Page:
I was looking forward to revisiting Shanghai for the first time since 2005. There's a vast new airport, with a super-fast maglev link to whisk you downtown. Those are what pass for excitements in my life these days.
However, all thoughts of the fun I had in store were pushed to the back of my mind when, on our final approach, I was informed that we would be landing into Shanghai Pudong in 20 minutes.
They are tricksy little creatures, English prepositions - oddly hard to get right, even for the native speaker. But the verb 'to land' is conveniently promiscuous in prepositional terms. Lots of combinations are possible.
You can land in (a country), land at (an airport), land on (a runway), land around (9 am), or even land up (in trouble). What you cannot grammatically do, I think, is land into anything, except in a cabin crew training manual.
Only hopeless pedants like me worry about these things today, though if and when the Scots fling their hooks and relaunch British Caledonian, I suppose BA will have to rebrand as English Airways. Then they would need to mind their 'ps' and 'qs' a little more carefully.
On the maglev you can get into town in an infeasibly short time, but the location of my call was not maglev-compatible, so I took a car, which allowed me to view yet another new rapid-transit line being built to the Shanghai Disneyland.
I suppose one shouldn't be depressed at the thought of millions of Chinese children listening to endless loops of 'It's a small, small world', but I am. Rather than borrowing an ersatz American folk tradition created in a Hollywood animation studio in the 1940s, surely there's a Chinese version?
Fortunately, Disneyland isn't yet fully built, so I spent my few hours in Shanghai talking seriously about money, which is what that city has always been about, before hot-footing it back to the airport, chop chop, for an internal flight to Beijing, into which we did not land.
That's a construction the well-trained English teachers of China would not recognise.
The city was bathed in autumn sunshine and looked almost liveable. It was all abuzz with news of the Third Plenum, which attracted a little more attention round the globe than the Conservative Party Conference.
The leadership reaffirmed its determination to open up the economy and pursue market reforms, so the central bankers and regulators I met were busily engaged in working out just what the party bosses had in mind.
One thing that seems bound to happen is full convertibility for the renminbi, which will instantly become the world's second reserve currency, relegating poor old sterling even further. My Beijing hotel didn't even quote a rate for the pound, though it did for the Aussie and the Kiwi. Perhaps it was revenge for the prime minister's meeting with the Dalai Lama.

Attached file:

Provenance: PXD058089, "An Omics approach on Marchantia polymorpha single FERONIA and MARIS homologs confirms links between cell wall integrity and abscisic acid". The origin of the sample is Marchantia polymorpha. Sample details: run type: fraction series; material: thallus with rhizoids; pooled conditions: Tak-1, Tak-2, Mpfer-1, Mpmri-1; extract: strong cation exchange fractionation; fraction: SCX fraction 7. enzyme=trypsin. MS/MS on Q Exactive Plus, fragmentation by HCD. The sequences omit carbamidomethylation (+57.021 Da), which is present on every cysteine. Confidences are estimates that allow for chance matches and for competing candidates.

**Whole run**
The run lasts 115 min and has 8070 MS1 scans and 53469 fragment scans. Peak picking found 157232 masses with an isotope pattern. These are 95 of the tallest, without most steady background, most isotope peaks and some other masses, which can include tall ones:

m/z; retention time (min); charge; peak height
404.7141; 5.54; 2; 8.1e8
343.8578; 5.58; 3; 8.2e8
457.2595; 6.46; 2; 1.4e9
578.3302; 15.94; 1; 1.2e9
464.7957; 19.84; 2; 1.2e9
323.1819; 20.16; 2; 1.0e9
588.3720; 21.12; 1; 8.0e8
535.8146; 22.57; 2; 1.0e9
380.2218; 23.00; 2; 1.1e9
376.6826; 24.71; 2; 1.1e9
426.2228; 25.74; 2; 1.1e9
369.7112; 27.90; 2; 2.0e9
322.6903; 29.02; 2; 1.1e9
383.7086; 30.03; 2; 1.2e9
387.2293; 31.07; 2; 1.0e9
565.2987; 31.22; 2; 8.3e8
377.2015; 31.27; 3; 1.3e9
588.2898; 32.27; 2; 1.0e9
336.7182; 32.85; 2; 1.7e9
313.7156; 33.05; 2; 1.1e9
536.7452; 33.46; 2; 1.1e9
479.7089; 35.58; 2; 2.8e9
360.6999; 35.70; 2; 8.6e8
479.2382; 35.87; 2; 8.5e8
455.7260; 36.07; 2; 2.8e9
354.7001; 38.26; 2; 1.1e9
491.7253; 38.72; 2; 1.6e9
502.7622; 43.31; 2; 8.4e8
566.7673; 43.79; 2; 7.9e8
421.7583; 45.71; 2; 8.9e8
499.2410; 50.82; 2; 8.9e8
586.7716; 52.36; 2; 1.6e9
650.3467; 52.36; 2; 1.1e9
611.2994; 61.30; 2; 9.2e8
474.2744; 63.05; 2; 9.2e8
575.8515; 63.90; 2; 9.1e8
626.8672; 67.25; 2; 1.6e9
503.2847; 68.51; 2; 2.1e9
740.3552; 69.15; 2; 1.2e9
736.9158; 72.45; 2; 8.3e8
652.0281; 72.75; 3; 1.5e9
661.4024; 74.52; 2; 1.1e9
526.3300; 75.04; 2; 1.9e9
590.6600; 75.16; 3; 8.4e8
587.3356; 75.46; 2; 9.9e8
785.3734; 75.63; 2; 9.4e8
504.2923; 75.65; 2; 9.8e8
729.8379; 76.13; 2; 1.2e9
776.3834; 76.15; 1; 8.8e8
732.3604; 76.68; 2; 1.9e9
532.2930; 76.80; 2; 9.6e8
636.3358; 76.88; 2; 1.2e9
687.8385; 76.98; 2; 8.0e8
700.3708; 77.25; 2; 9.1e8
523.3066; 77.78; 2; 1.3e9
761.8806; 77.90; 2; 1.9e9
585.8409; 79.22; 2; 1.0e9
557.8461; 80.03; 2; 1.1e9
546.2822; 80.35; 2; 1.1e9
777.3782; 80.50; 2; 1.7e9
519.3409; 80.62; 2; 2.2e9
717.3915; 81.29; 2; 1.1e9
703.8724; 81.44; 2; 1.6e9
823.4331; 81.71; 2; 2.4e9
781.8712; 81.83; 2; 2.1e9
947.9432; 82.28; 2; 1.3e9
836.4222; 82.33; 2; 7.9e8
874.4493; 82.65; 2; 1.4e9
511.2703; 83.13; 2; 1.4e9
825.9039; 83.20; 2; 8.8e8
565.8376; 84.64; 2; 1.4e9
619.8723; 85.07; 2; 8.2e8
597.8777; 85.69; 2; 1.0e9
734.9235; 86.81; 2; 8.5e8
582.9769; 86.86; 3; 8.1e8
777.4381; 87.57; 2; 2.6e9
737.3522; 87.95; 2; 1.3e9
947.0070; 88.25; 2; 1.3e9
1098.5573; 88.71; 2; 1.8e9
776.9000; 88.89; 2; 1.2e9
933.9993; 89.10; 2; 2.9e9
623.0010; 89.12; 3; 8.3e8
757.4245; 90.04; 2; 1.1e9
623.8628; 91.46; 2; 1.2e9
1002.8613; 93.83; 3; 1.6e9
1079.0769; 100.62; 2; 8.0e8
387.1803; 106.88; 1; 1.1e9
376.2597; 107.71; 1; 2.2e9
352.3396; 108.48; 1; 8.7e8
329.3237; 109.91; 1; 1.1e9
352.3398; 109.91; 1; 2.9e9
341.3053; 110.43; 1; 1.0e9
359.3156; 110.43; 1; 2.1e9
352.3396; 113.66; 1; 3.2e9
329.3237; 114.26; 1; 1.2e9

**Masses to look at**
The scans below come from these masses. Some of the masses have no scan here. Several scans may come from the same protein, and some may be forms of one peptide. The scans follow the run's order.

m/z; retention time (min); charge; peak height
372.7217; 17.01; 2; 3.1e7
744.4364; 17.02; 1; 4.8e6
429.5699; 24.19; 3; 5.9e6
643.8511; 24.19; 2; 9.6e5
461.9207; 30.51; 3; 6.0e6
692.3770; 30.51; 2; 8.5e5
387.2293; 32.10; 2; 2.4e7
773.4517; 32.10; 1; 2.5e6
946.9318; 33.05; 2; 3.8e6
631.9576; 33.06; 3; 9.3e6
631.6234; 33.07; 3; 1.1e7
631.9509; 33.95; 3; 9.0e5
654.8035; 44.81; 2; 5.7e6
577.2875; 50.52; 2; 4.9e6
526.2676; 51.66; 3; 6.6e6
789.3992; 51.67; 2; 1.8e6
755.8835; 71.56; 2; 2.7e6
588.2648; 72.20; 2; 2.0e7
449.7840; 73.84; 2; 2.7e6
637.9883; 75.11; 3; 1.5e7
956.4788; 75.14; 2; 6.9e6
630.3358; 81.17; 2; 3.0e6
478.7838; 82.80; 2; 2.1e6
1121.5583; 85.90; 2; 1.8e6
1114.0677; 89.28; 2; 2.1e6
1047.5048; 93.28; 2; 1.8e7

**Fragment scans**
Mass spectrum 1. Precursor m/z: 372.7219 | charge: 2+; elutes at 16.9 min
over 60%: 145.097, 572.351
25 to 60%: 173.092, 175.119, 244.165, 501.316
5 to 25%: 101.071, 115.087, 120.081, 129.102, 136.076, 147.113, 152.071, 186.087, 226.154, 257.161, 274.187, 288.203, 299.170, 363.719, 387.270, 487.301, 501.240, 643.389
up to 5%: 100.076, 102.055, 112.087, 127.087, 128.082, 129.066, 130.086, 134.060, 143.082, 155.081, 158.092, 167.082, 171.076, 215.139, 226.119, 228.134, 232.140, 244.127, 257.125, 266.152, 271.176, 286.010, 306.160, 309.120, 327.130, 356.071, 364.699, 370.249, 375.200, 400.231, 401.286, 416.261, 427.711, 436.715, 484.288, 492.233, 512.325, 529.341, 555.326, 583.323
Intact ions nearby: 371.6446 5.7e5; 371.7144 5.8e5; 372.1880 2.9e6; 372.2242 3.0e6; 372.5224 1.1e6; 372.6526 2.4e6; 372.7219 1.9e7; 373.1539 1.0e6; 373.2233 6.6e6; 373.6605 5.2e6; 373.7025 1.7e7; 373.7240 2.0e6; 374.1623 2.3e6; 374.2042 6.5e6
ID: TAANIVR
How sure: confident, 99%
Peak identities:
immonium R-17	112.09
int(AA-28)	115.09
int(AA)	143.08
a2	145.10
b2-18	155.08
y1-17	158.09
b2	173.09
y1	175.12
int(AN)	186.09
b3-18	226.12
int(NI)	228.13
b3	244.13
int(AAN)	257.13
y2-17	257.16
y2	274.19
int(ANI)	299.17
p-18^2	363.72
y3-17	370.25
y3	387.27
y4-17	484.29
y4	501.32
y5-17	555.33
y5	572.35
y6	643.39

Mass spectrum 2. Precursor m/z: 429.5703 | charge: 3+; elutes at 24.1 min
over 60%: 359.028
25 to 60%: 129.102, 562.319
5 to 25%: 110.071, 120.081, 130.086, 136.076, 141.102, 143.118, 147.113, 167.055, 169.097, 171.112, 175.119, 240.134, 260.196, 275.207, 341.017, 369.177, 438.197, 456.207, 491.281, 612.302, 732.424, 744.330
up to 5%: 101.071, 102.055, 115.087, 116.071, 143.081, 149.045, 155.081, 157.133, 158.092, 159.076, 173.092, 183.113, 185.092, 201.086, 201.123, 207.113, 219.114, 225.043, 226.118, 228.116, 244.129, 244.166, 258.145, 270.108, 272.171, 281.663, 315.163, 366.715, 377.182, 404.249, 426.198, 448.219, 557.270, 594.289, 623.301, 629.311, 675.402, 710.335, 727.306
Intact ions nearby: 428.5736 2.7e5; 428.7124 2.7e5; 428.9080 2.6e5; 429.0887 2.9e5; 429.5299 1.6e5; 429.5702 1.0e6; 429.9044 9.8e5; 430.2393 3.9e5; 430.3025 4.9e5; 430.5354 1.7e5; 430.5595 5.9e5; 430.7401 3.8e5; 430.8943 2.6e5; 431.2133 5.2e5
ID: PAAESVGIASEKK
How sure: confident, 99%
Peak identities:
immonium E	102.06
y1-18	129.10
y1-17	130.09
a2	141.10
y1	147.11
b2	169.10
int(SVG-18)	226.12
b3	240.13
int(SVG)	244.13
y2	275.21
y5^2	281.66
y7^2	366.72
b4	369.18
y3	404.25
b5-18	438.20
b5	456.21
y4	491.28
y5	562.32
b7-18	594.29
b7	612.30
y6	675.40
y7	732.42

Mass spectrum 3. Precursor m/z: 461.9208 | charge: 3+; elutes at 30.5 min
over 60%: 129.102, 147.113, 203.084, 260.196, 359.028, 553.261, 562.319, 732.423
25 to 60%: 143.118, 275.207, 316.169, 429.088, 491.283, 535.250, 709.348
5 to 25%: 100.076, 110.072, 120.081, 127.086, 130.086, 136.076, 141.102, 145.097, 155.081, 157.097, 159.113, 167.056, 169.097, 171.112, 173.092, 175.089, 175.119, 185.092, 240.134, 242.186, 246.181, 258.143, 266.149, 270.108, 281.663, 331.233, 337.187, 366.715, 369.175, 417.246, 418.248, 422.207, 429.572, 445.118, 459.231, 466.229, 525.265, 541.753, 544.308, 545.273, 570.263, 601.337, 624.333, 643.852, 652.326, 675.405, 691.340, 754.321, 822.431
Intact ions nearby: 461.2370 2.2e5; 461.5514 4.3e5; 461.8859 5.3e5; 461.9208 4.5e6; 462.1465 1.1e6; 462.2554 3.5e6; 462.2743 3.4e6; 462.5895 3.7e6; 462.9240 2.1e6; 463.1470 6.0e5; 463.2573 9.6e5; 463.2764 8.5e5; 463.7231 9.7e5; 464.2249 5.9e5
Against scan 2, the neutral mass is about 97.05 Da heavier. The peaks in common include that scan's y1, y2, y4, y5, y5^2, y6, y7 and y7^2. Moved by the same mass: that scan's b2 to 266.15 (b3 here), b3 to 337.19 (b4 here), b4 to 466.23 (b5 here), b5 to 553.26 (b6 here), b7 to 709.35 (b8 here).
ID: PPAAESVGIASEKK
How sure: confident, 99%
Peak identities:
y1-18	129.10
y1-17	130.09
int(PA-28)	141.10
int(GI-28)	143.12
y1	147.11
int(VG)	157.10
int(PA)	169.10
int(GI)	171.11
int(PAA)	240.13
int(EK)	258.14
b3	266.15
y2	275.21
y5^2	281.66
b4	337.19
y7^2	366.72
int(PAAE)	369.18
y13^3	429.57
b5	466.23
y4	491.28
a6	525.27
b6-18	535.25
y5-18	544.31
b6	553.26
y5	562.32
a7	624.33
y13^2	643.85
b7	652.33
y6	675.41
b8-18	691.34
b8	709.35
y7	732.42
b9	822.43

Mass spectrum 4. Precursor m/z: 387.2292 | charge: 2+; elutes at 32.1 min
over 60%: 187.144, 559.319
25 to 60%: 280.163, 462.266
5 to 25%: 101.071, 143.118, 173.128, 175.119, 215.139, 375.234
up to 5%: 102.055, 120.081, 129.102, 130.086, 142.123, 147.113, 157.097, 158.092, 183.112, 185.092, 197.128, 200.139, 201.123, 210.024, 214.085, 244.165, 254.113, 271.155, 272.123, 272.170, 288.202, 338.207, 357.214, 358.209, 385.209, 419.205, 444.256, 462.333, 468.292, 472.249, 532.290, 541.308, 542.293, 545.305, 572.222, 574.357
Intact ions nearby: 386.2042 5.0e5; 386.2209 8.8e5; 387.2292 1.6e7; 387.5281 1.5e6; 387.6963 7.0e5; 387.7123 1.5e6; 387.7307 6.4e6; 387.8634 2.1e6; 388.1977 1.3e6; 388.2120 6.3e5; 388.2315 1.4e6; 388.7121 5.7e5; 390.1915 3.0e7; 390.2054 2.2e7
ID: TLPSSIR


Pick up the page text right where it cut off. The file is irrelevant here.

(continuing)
Back in Europe, I paid a fleeting visit to Lisbon, to talk about the eurozone and banking union and eat grilled prawns washed down with Vinho Verde. Someone has to do it. Portugal is not in great shape. There has been one bailout already, and it seems likely that another will be needed before too long.
The Portuguese are trying to cut their Osbornian way to growth, but it isn't happening for them, and now prices are starting to fall, offering the gloomy prospect of deflation, which will make their debt even harder to repay.
Prices are pretty low already. The top seats at the Opera House (charming and high quality) are €50. You can buy a whole row in the stalls for the price of two chairs in a Covent Garden box. The old city looks rather rundown. One of the famous elevadors has given up the ghost, and there are boarded-up buildings aplenty.
In a way, that adds to the charm, and I would visit far more often if I could. There's a terrific brasserie-style restaurant called the Cervejaria Trindade, which has been there for ever, and a cubbyhole bar off the main square that serves cherry brandy for €1.50. Now that Prince Charles has reached retirement age, maybe he could be forgiven for having another one.
Next stop was Bromsgrove, city of sin. Mine hosts were the Court Leet, founded in 1199, and a more hospitable bunch it would be hard to find. I have always thought of Bromsgrove as a series of roundabouts on the way to Shropshire, but it proved to be a thriving town with a proud tradition.
The Leet is a marvellous bit of heritage, with a bailiff, a marshal, a reeve and coveys of ealdormen and tythingmen, all dressed in red robes and assorted chains of office. I thought I had strayed into the Worcestershire branch of the Gilbert & Sullivan Society, but no, it was all for real, although the website proudly explains that today the Court performs no functions whatsoever.
I'm rather in favour of institutions with no functions. There are too many supposedly useful outfits, so one wonders about the future of Bagehot's distinction between the useful and dignified parts of the constitution. Even the House of Lords claims to be useful these days. In Iolanthe we learn that 'The House of Lords, throughout the war, did nothing in particular, and did it very well'.
The Bromsgrove Court Leet fits that description to a 't'. There should be more like it, perhaps in China. The Chinese would benefit from a pointless ceremonial that didn't involve Chairman Mao (not big in Bromsgrove, I'm told). It beats Disneyland any day.
Howard Davies is chairman of the Airports Commission.
Follow him on Twitter: @howardjdavies